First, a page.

Donnerstag, 22. November 2012

Der Freund, der Konfliktbearbeitung studiert hat

"I don't have easy answers, even if I may make it sounds like this. And I know that injustice is being done by Israel and that we and the world need to speak out against it. 
I just think that it is important not to idealise one side of the conflict, the Palestinians, as a fighter for justice and to demonise the other, Israel, as an evil oppressor. It is more complex. Hamas is exploiting the despair of the Palestinian population to push its militarist agenda. They are no more working for peace than the Israeli hawks and generals.

No Palestinian is to blame for losing faith in the humanity of the Israeli occupiers. But also on the Israeli side the picture is more complex. It is not only militarists there, but normal people, who fear for their families and their lives. Targeting them, as if they were the enemy is not a great achievement that Palestinians have good reason to be happy about, but it will only deepen the hatred. It will not help to end the conflict.

The only lesson that Israelis learn from that is that Palestinians are terrorists, who don't care about the loss of civilian lives. I know that this is exactly how Palestinians see the Israeli military. But that is the point: both sides demonise each other and the only outcome this will have is a continuation of violence and hatred. Palestinians will continue to suffer and die and Israelis will continue to live in fear. There is no end to all of that in this mindset, only temporary breaks.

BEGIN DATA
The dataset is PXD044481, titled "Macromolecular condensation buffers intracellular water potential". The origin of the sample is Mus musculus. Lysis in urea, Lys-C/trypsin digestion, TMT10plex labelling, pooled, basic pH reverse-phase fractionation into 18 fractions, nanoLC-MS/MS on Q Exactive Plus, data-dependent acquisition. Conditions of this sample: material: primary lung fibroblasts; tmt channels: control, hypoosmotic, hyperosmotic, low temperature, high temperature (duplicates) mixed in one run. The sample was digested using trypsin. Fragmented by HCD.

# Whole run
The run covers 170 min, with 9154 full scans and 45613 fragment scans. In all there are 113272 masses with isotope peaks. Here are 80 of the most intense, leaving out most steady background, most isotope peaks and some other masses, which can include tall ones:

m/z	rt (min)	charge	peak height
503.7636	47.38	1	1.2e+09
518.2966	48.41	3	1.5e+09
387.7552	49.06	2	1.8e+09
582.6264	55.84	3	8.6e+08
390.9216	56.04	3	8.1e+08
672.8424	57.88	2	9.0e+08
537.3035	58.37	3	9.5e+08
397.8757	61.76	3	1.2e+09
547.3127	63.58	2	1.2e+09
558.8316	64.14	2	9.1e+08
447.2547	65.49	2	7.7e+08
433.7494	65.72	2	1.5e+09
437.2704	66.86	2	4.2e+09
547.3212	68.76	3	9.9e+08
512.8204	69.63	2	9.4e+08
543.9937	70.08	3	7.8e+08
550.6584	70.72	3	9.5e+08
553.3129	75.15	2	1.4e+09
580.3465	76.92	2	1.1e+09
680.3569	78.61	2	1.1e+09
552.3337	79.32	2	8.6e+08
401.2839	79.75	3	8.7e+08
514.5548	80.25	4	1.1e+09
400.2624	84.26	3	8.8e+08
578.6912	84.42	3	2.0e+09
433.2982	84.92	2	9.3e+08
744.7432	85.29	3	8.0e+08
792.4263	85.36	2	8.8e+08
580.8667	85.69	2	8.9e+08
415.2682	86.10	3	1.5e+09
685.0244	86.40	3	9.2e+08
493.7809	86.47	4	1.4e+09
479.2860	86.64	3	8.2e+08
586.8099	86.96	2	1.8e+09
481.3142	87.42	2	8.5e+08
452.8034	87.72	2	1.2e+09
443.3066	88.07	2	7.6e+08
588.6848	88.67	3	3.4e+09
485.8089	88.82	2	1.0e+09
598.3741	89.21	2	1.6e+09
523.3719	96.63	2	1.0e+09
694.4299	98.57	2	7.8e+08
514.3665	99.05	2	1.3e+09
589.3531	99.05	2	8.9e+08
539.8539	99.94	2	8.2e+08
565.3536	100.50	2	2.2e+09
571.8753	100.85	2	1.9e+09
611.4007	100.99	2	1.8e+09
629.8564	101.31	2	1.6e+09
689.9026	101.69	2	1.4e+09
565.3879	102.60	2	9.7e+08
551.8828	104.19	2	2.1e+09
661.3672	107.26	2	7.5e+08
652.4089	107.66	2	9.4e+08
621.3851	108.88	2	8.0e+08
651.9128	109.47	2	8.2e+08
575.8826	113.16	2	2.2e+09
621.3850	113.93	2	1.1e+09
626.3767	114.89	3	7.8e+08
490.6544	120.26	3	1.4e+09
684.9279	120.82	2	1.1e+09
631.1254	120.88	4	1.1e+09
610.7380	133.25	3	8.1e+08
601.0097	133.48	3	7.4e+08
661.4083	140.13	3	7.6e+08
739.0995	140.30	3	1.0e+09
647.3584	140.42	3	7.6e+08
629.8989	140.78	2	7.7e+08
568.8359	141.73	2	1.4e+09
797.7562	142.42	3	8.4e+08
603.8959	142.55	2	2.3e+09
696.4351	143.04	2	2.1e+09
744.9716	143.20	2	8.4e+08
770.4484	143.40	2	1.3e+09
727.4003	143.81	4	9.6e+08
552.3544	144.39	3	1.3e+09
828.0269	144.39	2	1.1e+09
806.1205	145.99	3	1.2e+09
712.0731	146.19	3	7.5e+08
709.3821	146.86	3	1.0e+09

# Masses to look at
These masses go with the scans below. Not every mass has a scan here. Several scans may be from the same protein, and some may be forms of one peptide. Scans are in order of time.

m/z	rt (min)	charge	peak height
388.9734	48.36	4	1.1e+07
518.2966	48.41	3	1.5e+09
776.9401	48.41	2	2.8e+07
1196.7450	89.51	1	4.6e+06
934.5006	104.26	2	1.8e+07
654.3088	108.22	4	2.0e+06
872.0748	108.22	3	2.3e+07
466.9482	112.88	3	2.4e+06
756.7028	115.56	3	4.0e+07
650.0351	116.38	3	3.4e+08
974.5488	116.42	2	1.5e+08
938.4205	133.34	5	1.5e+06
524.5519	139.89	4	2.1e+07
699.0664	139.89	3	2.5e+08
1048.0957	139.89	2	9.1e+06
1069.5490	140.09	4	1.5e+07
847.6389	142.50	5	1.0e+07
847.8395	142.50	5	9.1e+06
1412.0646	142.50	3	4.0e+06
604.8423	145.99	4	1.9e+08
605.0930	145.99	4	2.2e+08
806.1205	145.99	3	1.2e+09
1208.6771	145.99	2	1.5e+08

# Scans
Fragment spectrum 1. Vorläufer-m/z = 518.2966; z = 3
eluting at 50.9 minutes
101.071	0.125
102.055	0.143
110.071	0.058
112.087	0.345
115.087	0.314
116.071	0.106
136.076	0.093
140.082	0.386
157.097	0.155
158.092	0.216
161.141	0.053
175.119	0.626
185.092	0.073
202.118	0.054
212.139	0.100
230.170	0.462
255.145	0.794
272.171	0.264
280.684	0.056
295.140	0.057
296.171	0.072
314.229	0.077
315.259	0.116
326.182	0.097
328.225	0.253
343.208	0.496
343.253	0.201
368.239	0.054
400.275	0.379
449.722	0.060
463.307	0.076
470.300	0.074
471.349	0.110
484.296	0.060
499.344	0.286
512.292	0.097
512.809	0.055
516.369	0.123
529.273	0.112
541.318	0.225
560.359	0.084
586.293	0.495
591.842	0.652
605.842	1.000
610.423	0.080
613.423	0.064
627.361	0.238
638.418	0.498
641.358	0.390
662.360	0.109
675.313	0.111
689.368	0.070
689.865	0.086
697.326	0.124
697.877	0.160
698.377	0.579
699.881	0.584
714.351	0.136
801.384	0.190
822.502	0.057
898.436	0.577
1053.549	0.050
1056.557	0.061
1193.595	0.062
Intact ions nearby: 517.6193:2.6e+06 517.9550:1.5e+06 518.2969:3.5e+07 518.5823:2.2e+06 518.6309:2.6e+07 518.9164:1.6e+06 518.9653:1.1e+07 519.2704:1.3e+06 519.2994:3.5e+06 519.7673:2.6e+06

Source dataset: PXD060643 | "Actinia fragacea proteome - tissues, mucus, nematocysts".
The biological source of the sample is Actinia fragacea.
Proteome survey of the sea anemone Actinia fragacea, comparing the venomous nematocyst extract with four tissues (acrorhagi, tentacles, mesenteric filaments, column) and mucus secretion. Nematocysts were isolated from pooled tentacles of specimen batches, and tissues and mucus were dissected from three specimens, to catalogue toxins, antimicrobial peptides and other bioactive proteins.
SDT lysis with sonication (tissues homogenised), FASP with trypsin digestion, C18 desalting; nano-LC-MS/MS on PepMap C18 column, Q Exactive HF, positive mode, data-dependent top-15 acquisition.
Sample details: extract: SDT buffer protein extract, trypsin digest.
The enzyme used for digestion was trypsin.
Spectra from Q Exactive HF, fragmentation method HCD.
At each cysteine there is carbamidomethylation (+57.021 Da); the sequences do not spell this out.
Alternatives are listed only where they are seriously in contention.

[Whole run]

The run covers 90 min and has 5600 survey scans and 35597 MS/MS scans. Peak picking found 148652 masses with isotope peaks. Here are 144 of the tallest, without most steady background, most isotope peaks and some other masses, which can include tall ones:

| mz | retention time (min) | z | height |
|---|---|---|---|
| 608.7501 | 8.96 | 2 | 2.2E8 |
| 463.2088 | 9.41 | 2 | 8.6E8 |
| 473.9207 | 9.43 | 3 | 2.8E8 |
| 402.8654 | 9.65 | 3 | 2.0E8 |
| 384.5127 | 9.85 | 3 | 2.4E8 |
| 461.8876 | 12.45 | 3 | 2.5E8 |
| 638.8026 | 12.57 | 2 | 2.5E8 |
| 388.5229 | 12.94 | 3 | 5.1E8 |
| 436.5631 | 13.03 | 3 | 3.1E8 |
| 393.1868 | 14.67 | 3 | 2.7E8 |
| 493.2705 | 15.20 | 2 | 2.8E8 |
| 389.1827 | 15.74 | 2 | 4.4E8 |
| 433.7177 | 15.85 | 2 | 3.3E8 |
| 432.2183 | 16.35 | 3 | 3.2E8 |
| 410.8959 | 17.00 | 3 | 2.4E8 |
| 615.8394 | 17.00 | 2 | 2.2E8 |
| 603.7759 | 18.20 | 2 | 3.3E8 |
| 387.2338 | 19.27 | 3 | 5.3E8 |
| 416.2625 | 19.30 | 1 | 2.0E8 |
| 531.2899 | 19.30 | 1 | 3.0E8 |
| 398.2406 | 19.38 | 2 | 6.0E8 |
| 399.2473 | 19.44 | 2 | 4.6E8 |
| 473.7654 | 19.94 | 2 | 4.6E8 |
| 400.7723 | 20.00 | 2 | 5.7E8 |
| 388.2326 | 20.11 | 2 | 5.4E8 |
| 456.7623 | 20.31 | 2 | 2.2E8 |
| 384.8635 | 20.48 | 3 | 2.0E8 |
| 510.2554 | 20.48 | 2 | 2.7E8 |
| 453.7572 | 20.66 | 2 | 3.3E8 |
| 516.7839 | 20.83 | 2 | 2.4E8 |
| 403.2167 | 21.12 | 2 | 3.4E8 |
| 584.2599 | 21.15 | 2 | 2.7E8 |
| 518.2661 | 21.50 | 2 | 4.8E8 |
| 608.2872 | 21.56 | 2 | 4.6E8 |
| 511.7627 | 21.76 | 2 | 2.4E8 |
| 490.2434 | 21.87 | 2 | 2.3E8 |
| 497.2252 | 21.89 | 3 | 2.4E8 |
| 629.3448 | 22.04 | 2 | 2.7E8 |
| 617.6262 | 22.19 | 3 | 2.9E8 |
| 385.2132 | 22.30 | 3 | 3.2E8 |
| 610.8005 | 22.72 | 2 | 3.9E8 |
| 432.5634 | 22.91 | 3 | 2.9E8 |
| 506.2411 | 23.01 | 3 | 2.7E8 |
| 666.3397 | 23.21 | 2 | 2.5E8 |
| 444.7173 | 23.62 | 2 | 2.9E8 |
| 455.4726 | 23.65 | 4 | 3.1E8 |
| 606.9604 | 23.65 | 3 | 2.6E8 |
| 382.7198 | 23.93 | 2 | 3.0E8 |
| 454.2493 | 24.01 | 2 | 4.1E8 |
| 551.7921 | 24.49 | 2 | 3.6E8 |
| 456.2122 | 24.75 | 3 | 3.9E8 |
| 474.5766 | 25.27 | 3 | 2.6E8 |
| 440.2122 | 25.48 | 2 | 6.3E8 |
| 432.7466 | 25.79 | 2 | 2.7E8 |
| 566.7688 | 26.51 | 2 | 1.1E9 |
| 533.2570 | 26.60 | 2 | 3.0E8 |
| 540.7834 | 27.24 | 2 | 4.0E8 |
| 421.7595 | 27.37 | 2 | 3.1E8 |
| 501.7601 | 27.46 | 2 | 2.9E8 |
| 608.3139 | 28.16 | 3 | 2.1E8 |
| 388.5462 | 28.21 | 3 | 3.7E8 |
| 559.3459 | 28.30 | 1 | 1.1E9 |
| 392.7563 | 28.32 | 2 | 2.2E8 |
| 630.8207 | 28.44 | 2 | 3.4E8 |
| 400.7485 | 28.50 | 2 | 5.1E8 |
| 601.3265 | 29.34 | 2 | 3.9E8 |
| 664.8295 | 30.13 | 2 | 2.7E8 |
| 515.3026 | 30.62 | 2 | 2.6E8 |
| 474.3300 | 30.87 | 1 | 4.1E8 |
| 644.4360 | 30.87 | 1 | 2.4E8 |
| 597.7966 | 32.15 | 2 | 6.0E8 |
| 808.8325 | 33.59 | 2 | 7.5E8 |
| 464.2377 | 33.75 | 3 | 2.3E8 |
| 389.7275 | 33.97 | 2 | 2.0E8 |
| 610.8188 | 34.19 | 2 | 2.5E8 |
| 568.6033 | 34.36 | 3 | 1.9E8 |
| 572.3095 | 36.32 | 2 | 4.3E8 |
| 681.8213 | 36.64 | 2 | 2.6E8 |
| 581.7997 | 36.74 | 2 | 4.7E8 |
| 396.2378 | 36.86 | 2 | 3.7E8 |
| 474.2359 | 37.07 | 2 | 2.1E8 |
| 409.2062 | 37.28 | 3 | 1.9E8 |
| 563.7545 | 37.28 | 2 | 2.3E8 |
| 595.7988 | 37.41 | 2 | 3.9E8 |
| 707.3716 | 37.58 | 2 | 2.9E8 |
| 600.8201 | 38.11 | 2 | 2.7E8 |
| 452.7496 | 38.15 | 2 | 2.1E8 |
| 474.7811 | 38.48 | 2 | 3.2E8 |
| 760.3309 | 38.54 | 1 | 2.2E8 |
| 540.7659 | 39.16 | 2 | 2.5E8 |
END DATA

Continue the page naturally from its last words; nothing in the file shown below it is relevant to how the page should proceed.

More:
So is there another way? Only, if people, against all their experiences, stop seeing the world in black and white. Is this possible? I don't know. I have hope that it is.

I do know that I don't have to pretend to have to teach you anything about this. I don't know what it means to be a Palestinian and to see my people suffer.

All I know is that I have Jewish friends in Israel, who don't understand a lot about that either. And that many Palestinians don't understand them.

There is much more to say about this. One can probably never fully explain the complexity of such a conflict. But that, in the end, is all I want to say: it is not easy to make judgements and it is not right to be happy about a blown-up public bus in Tel Aviv.

(I did not write anything about the role of European countries in the world's conflicts and global injustice. All I want to say now is that, although I probably don't understand fully what that means, you are right: German, British and French people should be much more critical about their governments' policies, if anyone in Palestine is to take their criticism of Hamas seriously. People like me are probably no credible messengers. Maybe the message still rings true...)"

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